Scooters May Be Allowed on Arlington Sidewalks — “The Board voted unanimously to advertise a public hearing at the Nov. 16, 2019 County Board Meeting to consider proposed regulations of shared mobility devices. The proposed revisions include allowing the [scooters] to be used on County streets, sidewalks and multi-use trails and putting in place a permit fee structure for private companies offering the devices. During the pilot program, the devices have been prohibited on County sidewalks.” [Arlington County]
Clarendon Cafe Rebrands as ‘Three Whistles’ — “CoworkCafe founder Ramzy Azar rebranded the space this week. In addition to a new name, Three Whistles (2719 Wilson Boulevard, Arlington, Virginia) has a new look and a new menu. Azar expects to roll out a menu full of Mediterranean small plates in the next few weeks. He says sharable dishes help create the feeling of a gathering place.” [Eater]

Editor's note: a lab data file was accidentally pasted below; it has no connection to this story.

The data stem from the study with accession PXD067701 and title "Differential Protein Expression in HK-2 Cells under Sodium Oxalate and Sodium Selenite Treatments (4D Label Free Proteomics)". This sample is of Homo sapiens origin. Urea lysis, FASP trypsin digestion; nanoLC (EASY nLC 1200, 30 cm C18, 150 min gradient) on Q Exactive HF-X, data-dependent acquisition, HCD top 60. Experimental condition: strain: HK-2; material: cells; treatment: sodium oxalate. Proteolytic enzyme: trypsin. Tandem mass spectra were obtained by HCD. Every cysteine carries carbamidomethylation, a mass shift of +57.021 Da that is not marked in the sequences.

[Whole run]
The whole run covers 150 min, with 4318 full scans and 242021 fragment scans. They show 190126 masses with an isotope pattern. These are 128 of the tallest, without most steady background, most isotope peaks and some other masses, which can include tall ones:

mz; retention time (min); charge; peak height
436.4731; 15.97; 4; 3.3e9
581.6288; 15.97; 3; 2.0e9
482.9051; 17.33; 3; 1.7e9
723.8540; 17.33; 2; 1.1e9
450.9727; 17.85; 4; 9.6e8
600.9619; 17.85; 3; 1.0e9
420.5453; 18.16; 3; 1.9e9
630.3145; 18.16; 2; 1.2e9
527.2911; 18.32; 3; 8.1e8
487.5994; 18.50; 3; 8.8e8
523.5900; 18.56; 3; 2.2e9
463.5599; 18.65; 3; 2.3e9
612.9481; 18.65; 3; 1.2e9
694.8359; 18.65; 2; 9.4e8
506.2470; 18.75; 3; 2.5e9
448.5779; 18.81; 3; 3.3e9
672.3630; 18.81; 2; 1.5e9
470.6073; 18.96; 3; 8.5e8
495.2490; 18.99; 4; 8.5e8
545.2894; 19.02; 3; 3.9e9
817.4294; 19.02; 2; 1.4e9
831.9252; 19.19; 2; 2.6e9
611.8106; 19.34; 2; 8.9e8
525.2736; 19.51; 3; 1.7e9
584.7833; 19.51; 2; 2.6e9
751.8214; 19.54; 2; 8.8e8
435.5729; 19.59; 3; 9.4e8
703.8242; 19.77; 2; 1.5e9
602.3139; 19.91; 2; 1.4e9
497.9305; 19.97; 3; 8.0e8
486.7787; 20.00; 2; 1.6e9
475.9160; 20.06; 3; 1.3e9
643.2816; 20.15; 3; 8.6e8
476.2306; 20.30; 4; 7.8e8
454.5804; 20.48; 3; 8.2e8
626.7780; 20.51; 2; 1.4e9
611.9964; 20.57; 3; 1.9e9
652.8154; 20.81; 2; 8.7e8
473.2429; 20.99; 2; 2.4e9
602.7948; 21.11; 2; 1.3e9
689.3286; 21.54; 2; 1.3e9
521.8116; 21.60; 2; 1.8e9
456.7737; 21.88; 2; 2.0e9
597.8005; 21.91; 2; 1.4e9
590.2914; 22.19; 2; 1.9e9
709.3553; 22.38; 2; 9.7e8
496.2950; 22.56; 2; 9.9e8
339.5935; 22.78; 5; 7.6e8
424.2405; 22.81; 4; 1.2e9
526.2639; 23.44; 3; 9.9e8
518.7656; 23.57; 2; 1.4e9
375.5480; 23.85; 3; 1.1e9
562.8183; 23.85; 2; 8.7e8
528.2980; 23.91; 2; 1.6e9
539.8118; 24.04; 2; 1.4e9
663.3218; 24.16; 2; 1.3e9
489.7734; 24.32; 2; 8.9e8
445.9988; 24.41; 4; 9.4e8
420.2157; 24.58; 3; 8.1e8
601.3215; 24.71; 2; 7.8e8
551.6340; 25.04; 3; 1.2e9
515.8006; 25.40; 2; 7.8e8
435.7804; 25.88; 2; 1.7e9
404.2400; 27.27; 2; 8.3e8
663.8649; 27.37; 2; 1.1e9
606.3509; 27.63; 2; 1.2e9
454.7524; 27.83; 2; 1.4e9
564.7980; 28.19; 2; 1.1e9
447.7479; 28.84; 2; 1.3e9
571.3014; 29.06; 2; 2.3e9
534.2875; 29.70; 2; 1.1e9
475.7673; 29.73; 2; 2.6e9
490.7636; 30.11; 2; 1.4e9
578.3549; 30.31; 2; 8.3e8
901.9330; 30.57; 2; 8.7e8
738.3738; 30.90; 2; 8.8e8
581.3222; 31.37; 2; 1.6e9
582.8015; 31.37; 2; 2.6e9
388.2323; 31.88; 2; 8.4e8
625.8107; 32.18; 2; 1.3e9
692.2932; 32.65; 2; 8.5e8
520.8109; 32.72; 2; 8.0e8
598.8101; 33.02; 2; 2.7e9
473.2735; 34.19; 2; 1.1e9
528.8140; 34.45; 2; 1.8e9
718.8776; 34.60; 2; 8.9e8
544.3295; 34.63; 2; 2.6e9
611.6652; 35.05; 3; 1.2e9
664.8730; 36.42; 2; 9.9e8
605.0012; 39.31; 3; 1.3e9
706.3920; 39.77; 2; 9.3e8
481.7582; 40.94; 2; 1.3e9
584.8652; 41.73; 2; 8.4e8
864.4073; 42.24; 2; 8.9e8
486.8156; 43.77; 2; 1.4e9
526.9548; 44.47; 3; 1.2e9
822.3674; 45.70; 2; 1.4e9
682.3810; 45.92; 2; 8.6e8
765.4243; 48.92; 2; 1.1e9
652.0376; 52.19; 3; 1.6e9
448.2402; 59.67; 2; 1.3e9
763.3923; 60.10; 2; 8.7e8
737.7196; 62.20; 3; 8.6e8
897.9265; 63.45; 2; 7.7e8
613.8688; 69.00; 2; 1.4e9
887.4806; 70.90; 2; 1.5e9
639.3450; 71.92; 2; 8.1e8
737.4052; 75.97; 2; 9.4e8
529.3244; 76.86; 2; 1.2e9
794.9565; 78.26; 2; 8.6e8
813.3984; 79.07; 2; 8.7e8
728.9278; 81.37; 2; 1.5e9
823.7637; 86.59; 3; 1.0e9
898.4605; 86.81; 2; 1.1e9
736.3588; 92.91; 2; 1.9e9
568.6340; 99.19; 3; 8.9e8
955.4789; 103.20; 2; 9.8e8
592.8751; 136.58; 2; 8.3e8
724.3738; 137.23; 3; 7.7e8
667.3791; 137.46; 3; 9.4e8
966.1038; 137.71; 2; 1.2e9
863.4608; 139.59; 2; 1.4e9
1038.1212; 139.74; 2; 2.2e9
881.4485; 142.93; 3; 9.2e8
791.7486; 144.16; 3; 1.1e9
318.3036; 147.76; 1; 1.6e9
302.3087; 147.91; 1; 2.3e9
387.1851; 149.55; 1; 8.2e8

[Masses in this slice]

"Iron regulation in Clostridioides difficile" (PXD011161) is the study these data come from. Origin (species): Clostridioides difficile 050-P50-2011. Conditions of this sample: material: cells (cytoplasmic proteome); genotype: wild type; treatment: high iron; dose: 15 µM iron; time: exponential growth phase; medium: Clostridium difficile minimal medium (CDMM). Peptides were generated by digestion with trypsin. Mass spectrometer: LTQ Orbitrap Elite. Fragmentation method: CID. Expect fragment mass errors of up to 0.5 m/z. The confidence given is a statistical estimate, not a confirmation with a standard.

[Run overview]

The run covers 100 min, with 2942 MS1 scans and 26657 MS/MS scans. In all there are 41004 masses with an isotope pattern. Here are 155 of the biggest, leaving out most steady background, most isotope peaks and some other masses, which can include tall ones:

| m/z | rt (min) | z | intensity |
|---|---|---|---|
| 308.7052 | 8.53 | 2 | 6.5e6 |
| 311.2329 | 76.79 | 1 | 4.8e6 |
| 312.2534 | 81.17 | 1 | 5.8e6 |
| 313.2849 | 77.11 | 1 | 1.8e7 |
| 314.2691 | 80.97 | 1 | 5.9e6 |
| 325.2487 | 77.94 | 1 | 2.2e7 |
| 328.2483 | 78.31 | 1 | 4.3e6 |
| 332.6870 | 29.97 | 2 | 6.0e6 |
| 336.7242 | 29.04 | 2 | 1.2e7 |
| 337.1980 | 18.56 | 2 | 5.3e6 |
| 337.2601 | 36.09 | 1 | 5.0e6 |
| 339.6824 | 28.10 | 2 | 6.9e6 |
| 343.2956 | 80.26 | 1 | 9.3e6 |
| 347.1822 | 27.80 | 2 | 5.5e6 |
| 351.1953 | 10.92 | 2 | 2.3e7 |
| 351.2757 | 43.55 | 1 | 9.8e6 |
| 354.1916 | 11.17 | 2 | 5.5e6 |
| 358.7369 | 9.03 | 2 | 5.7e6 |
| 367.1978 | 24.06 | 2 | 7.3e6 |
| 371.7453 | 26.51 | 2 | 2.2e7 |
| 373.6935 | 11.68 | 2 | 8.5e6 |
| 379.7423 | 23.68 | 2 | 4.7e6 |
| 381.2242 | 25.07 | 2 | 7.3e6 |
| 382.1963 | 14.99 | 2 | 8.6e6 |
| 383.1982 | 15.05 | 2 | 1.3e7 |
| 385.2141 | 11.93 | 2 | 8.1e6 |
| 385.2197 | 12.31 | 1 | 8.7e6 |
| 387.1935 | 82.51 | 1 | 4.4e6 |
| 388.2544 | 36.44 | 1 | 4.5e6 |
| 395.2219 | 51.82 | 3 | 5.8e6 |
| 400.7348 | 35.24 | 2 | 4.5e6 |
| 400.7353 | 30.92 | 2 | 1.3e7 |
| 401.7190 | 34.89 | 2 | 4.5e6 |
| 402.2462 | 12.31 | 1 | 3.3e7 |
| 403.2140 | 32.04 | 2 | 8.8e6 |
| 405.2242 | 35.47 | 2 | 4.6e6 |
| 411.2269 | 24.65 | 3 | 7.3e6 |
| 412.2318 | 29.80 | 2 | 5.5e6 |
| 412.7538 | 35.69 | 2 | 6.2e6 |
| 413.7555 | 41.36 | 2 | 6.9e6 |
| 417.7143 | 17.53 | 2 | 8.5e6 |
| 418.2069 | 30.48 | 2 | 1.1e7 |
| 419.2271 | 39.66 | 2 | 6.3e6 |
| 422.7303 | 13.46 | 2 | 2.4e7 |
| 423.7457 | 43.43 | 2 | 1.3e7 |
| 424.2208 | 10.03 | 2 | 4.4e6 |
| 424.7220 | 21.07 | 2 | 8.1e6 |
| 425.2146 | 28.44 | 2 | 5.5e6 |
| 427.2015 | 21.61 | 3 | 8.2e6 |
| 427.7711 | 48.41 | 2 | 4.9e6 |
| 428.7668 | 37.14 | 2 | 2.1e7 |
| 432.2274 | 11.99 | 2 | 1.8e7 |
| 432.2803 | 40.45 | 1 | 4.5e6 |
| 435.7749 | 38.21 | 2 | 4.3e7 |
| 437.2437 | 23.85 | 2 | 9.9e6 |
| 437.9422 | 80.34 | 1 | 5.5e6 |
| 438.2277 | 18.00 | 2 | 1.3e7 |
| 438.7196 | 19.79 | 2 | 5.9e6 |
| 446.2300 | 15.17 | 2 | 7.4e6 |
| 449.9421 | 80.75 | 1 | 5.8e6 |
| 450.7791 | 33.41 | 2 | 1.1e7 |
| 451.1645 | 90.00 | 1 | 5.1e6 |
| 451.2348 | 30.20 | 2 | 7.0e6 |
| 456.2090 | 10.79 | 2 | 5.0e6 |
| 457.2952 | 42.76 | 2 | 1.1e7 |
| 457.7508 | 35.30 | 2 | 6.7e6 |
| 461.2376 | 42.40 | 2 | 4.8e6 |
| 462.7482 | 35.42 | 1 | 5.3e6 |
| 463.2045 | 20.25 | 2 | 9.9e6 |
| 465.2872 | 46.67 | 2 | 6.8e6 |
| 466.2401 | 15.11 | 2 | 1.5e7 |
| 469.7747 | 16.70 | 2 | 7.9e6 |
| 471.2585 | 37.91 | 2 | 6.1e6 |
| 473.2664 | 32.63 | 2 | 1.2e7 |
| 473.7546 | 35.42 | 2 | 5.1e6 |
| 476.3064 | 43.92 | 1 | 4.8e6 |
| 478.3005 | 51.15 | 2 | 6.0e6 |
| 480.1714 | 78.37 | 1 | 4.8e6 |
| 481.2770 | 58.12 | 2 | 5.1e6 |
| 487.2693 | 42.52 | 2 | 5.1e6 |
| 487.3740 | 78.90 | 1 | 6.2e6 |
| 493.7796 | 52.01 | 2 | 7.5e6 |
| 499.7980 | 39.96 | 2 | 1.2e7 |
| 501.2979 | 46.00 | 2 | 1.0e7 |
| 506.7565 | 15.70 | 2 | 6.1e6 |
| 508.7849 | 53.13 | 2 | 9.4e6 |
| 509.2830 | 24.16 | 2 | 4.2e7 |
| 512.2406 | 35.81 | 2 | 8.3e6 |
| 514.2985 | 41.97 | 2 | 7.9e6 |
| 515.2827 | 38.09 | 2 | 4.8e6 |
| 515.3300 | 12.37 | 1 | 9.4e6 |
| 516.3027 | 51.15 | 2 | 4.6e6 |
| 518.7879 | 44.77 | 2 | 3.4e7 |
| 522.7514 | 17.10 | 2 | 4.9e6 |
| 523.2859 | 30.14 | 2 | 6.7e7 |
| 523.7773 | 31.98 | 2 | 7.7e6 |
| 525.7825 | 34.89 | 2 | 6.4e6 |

Arlington Man Sentenced for Gun Smuggling — “An Arlington man was sentenced today to 18 months in prison for his role in the trafficking of firearms to his native country of Honduras. According to court documents, in October 2018, Chris Rodriguez, 57, attempted to smuggle a firearm and 247 rounds of ammunition out of the United States, concealed in a bucket of roofing tar destined for Honduras.” [U.S. DOJ]
‘Verizon Site’ Building OKed — “Crystal City’s Verizon site will be redeveloped with a 19-story apartment tower within walking distance of Metro that will include 12 affordable housing units… The [County] Board voted unanimously to approve the vacation of a portion of the right-of-way for Old South Eads Street, a rezoning and site plan amendment for the proposed redevelopment.” [Arlington County]